As the band embarks on yet another trek through the country’s biggest amphitheaters, they’ve brought out the big guns in support. All American Rejects and A Day to Remember warmed the stage for the California Tour’s recent stop in Indianapolis – two bands you wouldn’t typically expect to find on an opening bill.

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All American Rejects

All American Rejects

It’s been a minute since The All American Rejects have found themselves at the forefront of the pop culture ethos, but there’s no denying their credentials. While 2012’s Kids in the Street didn’t match past commercial and critical success, the band seems as strong as ever onstage as they prepare for their fifth full length release.

Tyson Ritter sounds every bit as much of the showman he was when the band broke through to the mainstream just over a decade ago. In addition to a taste of what’s to come with “DGAF”, the band rips through fan favorites like “Move Along”, “Swing, Swing” and “Gives You Hell” with ease. Here’s hoping for a return to the pop gold that made past releases from the band such a treat.

Having watched A Day to Remember play club shows and side stages at Warped Tour over the past several years, I actually got choked up seeing the band take the stage in front of a crowd of 20,000 people. For all of the hard work the band has put in, for all of the relentless touring, for all of the label battles and determination to stay true to their craft, this feels like a rightful reward for A Day to Remember.

A Day to Remember

A Day to Remember

Jeremy McKinnon has always had a stage presence worthy of large crowds, and his confidence was on full display in Indianapolis. McKinnon struts from side to side, riling the crowd and effortlessly transitioning between his signature growls and clean vocals. The band devoted one song of their set to their latest release, Bad Vibrations, choosing to play a variety of fan favorites, including the obvious opener, “The Downfall of Us All” and crowd-pleasers like “Right Back at It Again” and “All I Want”.

The set is punctuated by typical ADTR fare: beach balls bouncing atop the massive crowd, synchronized head-banging to supplement the band’s breakdowns, and one of the most colorful and playful stage set-ups you’ll ever see. The entire production is spot-on, offering gratification to long-time fans and a worthy introduction for newcomers. Just to show that time hasn’t worn the band thin or softened their delivery, A Day to Remember offers the night’s most pulse-pounding moment with “2nd Sucks”.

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I’ll admit that the opening moments when blink-182 took the stage felt slightly odd – it took a few seconds before Skiba’s presence sunk in. Opening with “Feeling This”, Skiba immediately was pushed to the forefront, belting out the verses of the song and then harmonizing with Mark Hoppus atop the song’s chorus. As one of my favorite blink songs came to a close with the track’s swirling conclusion, I was fully immersed. Matt Skiba belongs on this stage.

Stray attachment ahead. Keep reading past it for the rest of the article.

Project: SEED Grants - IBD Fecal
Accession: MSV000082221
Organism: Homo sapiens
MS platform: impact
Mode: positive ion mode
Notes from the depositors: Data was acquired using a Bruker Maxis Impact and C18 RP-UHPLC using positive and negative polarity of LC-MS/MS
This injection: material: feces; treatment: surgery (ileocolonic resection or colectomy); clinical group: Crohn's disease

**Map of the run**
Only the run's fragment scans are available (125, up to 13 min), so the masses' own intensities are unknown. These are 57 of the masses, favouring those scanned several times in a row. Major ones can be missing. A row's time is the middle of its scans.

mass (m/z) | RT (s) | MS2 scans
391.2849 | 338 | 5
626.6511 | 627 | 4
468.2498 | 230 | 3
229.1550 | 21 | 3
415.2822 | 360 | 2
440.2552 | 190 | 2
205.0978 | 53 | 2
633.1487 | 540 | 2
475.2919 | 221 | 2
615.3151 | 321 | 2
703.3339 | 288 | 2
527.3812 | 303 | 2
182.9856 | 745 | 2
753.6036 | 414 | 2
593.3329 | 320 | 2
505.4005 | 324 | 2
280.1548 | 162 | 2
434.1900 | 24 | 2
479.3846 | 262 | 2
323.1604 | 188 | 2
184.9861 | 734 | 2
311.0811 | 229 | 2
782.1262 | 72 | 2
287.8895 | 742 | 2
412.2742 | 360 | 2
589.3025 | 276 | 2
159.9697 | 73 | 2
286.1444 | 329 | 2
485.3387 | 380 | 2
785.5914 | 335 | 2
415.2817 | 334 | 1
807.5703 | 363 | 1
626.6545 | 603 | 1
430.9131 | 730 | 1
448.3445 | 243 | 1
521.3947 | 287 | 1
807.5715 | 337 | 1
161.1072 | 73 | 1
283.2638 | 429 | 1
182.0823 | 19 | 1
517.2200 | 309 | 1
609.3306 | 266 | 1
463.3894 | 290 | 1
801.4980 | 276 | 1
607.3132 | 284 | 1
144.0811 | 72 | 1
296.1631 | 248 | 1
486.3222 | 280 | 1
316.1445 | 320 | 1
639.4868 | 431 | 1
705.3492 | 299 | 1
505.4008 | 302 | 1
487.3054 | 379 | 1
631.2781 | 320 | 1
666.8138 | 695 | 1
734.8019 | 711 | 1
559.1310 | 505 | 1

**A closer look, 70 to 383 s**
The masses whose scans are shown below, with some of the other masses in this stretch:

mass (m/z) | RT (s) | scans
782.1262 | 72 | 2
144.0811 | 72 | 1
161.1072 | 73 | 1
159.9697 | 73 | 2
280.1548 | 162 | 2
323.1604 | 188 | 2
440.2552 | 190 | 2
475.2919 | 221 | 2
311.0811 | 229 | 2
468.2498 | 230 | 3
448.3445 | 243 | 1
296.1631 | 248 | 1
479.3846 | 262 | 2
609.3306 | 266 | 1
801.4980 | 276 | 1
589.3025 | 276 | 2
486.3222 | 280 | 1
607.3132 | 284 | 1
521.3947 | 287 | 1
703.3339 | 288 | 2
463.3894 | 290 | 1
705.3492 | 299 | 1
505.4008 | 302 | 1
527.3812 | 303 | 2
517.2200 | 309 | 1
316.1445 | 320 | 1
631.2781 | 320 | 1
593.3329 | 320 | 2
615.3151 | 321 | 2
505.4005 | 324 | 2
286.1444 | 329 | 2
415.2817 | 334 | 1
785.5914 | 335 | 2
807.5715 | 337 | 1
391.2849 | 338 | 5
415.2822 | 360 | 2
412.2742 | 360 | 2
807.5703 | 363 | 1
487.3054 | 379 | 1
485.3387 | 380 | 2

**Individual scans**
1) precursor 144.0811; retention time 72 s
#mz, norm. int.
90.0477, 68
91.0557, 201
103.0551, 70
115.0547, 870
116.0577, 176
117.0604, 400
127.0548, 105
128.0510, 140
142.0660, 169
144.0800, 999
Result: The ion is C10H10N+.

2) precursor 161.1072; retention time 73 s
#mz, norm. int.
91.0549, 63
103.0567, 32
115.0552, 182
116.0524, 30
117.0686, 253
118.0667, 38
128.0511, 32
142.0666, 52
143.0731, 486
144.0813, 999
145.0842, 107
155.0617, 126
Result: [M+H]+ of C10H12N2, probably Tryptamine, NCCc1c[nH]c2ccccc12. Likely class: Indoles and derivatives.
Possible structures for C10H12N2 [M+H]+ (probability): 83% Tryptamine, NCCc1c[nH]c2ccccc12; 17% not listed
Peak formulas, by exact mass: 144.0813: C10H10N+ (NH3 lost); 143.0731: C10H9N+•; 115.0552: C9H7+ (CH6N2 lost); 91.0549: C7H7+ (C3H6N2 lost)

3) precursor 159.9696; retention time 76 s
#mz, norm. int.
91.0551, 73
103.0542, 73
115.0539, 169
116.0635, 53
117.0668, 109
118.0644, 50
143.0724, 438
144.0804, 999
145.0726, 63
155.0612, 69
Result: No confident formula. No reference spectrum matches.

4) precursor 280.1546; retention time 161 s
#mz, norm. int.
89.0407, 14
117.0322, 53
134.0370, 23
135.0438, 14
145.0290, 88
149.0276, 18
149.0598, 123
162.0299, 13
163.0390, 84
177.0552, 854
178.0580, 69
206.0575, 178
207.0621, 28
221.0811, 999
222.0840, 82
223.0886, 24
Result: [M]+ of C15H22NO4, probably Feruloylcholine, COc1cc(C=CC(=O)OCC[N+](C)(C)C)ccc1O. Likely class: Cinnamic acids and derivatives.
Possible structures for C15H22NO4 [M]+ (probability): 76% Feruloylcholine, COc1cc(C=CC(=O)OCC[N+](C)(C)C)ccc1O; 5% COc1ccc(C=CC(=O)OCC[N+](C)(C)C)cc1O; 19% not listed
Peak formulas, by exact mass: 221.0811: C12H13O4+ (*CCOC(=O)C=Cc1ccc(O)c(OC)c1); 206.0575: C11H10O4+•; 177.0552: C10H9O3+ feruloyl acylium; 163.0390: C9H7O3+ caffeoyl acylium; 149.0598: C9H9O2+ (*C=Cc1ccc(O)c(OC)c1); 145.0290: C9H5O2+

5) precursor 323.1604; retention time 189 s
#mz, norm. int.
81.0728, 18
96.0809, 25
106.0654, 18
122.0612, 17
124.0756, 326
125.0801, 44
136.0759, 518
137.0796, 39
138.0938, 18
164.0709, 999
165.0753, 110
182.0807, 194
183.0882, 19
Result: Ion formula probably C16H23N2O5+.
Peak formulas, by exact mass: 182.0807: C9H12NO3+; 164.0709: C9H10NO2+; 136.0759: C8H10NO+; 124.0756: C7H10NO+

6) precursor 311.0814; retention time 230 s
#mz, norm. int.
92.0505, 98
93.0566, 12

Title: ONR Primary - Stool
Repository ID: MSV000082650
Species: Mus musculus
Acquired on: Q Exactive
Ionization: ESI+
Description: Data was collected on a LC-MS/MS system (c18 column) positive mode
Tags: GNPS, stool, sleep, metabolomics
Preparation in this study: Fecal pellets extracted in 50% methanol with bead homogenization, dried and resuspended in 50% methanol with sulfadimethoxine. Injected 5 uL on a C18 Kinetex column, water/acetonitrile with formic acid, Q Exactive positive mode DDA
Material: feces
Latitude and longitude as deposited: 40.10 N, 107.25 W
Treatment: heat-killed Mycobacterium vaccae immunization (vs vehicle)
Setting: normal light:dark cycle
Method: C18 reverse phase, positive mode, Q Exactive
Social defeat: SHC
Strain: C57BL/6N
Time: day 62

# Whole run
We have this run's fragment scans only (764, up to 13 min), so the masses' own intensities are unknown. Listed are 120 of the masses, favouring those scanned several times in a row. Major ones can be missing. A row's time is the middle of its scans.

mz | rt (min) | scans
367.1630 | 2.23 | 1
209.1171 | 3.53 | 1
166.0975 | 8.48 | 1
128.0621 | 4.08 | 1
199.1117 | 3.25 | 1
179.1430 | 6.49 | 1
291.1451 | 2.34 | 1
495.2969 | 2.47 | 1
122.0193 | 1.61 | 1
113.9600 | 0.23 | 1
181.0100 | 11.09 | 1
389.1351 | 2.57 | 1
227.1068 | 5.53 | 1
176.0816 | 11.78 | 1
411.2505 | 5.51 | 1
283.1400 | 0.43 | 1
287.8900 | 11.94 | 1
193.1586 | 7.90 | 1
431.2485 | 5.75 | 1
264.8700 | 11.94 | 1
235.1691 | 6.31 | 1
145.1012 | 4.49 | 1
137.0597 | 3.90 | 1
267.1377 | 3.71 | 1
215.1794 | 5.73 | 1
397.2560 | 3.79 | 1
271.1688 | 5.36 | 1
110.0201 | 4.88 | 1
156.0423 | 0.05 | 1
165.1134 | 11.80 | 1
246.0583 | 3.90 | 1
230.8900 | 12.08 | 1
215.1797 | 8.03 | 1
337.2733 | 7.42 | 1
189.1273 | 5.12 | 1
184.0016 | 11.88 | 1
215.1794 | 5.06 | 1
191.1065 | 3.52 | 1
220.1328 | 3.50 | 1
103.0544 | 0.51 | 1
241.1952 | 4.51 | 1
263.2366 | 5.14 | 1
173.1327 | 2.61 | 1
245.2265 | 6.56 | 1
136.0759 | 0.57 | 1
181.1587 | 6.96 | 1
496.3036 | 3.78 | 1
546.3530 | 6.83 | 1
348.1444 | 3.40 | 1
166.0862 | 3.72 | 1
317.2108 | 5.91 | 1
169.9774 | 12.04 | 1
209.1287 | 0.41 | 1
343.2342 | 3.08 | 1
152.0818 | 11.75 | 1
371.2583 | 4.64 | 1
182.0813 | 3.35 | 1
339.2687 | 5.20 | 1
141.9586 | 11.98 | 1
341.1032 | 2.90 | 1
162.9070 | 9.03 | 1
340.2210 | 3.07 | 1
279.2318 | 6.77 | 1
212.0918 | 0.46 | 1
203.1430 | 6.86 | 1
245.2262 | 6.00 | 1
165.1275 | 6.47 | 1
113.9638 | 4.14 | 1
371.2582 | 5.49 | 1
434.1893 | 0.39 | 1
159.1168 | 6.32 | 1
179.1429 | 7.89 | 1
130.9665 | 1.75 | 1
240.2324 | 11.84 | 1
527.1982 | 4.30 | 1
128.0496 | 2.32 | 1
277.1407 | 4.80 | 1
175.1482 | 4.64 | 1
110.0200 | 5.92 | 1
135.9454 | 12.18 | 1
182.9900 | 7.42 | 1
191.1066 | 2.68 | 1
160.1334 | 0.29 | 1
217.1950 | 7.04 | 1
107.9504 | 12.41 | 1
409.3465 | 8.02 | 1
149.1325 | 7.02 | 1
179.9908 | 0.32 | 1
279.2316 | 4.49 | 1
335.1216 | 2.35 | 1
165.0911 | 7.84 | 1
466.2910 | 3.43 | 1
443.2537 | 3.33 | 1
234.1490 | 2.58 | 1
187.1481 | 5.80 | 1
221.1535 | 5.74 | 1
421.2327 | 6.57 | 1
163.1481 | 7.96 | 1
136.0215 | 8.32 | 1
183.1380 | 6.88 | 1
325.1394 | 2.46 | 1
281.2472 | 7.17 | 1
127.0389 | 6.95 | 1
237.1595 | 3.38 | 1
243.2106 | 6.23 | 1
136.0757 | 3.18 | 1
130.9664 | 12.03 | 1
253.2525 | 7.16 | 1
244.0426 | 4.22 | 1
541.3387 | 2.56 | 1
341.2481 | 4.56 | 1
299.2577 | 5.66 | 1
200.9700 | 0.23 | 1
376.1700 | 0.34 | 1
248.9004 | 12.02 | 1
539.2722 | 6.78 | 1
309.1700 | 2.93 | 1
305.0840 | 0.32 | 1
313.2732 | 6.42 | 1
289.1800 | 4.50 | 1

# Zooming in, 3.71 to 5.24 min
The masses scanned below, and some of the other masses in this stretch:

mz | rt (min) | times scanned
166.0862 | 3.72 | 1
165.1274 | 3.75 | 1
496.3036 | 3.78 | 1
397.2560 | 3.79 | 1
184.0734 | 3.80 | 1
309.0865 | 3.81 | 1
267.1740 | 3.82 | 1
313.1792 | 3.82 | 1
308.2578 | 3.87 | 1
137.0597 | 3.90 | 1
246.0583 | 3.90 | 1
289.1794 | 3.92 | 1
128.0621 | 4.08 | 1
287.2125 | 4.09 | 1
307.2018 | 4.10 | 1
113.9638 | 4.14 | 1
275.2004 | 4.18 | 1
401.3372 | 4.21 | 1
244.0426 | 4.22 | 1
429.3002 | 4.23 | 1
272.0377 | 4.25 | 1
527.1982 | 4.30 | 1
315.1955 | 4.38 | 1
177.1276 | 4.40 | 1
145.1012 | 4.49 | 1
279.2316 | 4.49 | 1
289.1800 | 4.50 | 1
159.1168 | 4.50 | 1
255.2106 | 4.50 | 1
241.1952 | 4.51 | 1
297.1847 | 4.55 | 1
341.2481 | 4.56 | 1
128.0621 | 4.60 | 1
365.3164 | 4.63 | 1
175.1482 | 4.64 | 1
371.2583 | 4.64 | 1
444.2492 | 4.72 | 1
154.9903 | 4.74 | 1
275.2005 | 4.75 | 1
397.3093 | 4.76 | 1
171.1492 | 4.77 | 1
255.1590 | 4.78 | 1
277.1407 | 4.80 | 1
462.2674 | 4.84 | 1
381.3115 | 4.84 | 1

blink-182

blink-182

The band played a 25-song set full of old standards and new songs from this summer’s California. Perhaps it shouldn’t be surprising that not a single track from 2011’s odd, uncomfortable comeback album Neighborhoods was present on the setlist. Instead, blink-182 showed off their return as the fun-loving carefree pop punk band we all fell in love with.

Amid exciting new songs like “Bored to Death”, “San Diego”, “Kings of the Weekend” and “Los Angeles”, blink offered up a variety of delightfully juvenile throwbacks like “Family Reunion”, “Happy Holidays, You Bastard” and “Dysentery Gary”. Is it weird or problematic that we’re all still singing and laughing along to these songs? Who cares.

Per usual, Travis Barker shines behind the kit, getting his usual drum solo portion of the set to show off his skills. The trio feels more in sync on stage than blink has in years. Not to slight Delonge, but it’s clear that Skiba is a better fit for the band in nearly every at this point in their career. We’ll always be able to cherish the Mark, Tom and Travis days, but 2016 is all about moving forward.

It’s delightful to see blink-182 having fun again, especially when it seemed possible that the band might be done for good as little as 18 months ago. Instead, they’ve capped off another summer with a tour for the ages and their best album in years. We’re glad to have you back, guys.

by Kiel Hauck

kiel_hauckKiel Hauck is the editor in chief at It’s All Dead. Over the past decade, he has been a contributor for multiple online and print publications and was most recently an editor at PopMatters. Kiel currently resides in Indianapolis, IN with his wife and their imaginary pet, Hand Dog. You can follow him on Twitter.

Review: Blink-182 – California

blink_182_matt_skiba_2015

Blink-182 has long been an institution of music. The burden of reinventing themselves to reassure fans who have been through a decade of drama and disappointment is a heavy one. California is not a new Enema of the State, but it adds something that hasn’t seemed to be in their recordings for quite some time: they sound like they want to be there.